Now, diners enter the bright space to find a section of tables to the right of the handsome bar and leather banquettes to the left. A chef’s table near the front of the restaurant seats 10 to 12. Further back, several tables cluster near a new brick fireplace in an area that Duncan says reminds her of cozy chalets in the Alps. Photographs she has taken on the couple’s travels in France hang on the walls. There are white tablecloths, but they are topped with butcher paper.
“This is not fine dining,” Genoud said. “I want people to be more relaxed. Some places you go, it’s like, ‘My goodness, I’d better be dressed up to get in there.’ Here, that was not the concept. I want people to feel warm here, for this to be their local restaurant. And I wanted it to be affordable – most of the entrees are under $25.”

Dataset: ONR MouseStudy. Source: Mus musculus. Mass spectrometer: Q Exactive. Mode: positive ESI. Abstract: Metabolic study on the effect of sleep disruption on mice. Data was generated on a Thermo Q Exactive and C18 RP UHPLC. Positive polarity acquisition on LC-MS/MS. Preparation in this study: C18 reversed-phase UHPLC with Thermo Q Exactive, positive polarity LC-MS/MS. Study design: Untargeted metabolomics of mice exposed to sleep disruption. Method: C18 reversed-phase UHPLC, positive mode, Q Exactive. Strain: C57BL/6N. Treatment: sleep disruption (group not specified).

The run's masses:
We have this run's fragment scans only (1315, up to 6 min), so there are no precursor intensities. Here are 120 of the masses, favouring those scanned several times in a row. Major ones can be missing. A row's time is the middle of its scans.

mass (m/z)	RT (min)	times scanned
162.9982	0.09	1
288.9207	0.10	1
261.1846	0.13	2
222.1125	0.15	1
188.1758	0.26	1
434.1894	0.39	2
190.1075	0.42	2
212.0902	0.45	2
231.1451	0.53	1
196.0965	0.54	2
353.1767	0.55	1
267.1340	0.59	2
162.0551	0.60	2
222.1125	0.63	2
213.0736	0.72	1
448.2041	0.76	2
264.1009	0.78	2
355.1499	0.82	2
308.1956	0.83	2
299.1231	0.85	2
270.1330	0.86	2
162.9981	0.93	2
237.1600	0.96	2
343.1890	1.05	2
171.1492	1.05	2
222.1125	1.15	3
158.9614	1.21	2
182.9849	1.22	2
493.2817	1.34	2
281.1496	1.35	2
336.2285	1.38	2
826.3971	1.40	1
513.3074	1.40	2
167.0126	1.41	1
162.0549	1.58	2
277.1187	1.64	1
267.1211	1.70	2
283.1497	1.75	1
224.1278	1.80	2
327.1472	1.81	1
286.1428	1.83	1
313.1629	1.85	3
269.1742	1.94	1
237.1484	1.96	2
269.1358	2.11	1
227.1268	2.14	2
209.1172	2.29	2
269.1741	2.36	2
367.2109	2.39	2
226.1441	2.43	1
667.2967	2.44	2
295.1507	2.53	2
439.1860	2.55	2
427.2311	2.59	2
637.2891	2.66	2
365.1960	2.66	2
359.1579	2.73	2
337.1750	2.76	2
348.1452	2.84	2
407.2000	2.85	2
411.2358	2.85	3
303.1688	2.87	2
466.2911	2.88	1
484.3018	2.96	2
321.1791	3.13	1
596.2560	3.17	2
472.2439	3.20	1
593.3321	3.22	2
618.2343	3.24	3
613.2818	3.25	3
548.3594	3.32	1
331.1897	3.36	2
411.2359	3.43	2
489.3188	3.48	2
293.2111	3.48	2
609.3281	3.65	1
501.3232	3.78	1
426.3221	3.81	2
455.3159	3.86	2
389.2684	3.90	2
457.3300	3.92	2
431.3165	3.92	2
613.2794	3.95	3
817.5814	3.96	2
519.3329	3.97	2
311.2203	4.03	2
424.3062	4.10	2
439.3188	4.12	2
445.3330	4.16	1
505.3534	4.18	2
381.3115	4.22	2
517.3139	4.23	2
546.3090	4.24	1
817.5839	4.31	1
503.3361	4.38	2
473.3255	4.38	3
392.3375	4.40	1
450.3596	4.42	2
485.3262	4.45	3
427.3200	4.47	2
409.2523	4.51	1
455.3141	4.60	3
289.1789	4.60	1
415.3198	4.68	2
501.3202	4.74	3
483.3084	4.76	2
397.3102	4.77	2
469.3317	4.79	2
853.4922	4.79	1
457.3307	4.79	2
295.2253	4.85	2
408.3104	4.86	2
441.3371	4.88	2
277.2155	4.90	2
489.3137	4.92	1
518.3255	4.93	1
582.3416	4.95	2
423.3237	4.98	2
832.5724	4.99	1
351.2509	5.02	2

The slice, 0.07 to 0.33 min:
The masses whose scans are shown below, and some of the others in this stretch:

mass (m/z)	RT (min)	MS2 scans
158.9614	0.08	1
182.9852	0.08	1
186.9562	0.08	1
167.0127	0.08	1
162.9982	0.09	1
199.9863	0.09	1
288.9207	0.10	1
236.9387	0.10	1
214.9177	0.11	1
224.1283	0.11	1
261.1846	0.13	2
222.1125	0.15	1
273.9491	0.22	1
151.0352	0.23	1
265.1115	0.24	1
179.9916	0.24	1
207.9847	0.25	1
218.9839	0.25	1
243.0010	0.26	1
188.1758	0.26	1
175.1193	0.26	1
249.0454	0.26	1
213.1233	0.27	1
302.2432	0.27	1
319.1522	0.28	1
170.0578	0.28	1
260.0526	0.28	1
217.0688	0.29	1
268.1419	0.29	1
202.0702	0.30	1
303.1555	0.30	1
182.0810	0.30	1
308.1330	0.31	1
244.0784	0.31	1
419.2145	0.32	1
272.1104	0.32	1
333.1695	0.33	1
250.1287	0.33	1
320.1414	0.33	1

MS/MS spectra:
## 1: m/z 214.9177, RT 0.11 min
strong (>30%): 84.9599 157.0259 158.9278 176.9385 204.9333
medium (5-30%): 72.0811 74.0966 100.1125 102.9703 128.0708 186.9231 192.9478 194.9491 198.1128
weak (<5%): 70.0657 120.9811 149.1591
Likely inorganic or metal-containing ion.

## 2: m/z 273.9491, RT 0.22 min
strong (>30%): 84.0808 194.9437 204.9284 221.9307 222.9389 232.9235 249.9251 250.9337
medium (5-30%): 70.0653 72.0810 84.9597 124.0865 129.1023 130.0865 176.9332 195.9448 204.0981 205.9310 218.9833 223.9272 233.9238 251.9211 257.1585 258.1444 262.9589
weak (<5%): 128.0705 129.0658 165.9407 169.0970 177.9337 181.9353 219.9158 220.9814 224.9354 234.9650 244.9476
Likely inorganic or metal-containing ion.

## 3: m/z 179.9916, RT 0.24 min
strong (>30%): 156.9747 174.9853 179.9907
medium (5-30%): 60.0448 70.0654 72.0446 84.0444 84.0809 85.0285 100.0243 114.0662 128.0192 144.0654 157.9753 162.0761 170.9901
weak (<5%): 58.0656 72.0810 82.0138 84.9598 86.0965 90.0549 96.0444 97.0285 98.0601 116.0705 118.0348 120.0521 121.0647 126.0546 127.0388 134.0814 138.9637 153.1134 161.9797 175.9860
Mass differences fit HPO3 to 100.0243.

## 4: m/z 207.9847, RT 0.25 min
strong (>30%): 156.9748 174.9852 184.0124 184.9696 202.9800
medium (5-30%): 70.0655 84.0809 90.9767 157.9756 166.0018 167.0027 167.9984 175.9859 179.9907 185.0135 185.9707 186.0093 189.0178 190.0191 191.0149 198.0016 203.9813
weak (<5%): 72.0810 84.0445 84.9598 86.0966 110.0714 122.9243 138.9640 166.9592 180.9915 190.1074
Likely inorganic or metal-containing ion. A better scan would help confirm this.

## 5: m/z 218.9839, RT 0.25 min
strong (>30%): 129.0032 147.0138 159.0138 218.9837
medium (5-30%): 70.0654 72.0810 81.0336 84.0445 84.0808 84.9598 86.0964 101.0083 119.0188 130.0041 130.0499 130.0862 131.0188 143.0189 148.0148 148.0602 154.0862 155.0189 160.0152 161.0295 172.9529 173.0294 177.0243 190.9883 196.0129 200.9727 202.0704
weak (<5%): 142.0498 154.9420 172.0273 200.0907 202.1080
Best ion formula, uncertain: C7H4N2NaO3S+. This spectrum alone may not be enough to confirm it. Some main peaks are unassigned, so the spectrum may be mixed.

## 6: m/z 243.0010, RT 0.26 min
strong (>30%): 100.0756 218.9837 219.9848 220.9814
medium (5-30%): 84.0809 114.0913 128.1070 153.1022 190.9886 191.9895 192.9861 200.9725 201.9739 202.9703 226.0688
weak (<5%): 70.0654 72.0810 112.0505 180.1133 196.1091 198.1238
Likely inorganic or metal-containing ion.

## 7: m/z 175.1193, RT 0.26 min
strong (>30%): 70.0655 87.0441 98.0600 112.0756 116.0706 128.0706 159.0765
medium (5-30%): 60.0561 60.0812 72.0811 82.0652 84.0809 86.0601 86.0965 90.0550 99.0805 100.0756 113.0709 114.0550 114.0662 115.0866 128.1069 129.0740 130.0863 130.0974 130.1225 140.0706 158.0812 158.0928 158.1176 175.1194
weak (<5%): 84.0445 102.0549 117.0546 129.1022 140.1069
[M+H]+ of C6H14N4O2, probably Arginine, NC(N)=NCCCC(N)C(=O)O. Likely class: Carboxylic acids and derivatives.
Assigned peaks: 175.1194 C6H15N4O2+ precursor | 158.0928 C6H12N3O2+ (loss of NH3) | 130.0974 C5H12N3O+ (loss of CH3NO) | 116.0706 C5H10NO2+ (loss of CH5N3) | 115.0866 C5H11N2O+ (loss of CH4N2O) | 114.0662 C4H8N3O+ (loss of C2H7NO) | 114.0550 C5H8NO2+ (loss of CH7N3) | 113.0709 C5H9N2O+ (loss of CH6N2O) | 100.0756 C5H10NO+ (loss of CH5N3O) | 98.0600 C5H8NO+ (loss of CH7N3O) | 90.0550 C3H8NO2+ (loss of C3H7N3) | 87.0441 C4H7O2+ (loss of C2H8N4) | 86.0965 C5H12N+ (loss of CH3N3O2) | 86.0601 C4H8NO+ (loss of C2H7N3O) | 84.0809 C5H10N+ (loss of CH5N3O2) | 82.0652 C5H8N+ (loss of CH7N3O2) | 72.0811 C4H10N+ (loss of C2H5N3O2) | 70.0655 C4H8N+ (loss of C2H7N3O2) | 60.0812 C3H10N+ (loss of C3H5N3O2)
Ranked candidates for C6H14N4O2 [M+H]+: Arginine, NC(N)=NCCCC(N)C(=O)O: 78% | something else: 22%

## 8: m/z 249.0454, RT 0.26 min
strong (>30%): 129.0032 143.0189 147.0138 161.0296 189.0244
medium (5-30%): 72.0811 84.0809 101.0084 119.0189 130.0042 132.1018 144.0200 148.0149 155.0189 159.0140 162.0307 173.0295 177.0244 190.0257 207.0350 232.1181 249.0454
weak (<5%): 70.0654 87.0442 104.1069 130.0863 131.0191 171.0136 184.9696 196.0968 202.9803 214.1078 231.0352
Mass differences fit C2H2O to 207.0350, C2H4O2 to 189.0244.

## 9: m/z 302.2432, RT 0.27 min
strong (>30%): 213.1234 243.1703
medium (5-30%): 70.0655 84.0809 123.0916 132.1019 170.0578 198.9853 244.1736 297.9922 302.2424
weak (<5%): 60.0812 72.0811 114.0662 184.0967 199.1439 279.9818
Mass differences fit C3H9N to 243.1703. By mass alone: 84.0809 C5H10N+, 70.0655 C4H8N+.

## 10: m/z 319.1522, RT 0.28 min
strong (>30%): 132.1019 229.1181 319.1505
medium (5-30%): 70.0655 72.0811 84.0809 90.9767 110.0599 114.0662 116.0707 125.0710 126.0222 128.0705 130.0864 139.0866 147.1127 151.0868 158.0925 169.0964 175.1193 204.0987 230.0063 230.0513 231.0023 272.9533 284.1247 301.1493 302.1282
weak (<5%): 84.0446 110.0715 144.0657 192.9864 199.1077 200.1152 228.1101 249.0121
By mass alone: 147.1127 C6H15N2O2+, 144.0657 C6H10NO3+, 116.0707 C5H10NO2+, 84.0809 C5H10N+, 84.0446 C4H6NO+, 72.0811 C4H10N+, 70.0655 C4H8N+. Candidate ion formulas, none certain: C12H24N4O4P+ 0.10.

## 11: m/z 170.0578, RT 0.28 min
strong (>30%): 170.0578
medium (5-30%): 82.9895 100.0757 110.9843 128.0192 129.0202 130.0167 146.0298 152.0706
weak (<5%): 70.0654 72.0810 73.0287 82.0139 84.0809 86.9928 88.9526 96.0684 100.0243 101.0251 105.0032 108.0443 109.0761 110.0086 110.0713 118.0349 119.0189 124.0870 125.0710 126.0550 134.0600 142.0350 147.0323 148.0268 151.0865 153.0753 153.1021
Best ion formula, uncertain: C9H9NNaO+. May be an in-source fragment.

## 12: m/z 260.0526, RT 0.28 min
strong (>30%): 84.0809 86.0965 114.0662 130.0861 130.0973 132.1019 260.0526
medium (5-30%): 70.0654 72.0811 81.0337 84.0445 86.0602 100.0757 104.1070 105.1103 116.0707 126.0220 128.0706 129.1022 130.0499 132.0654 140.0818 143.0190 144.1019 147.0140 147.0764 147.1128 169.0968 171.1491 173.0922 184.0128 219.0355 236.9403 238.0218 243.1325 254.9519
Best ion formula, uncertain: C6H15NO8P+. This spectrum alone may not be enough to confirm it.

They range from mussels in white wine ($16) to Chateaubriand ($42 for one, $75 for two). In between are other seafood dishes (the grouper fillet and scallops, $30, and prosciutto-wrapped cod with ratatouille, $19, are among the most popular) and meats including a honey lavender-glazed pork chop ($22), lamb chops with rosemary jus ($26) and duck breast with olives and thyme ($28). Altogether, the dinner menu has close to 50 items – more if you include the dessert options. “I figured it out: It would take six months to come here once a week and go through the menu,” Genoud said.
The Plat du Jour ($19) is another draw for regulars who know they will find the cassoulet on Thursday and the bouillabaisse on Friday, for instance. On Saturday night, items not featured on the regular menu – rabbit, blood sausage – are introduced via the Chef’s Creation. On a recent Saturday the creation was veal scallopini, and it had sold out by 8 p.m.
Heading the kitchen is Chef Edoardo Bacci, who was sous chef at the English Grill during Genoud’s tenure and had recently moved to the University of Louisville’s University Club. “I never had really opened a place, so it was going to be a new learning experience for me,” Bacci said of Brasserie Provence. “And I had faith in Guy. I had known him for a while, and I know he knows how things need to go. I didn’t have too many issues saying yes.”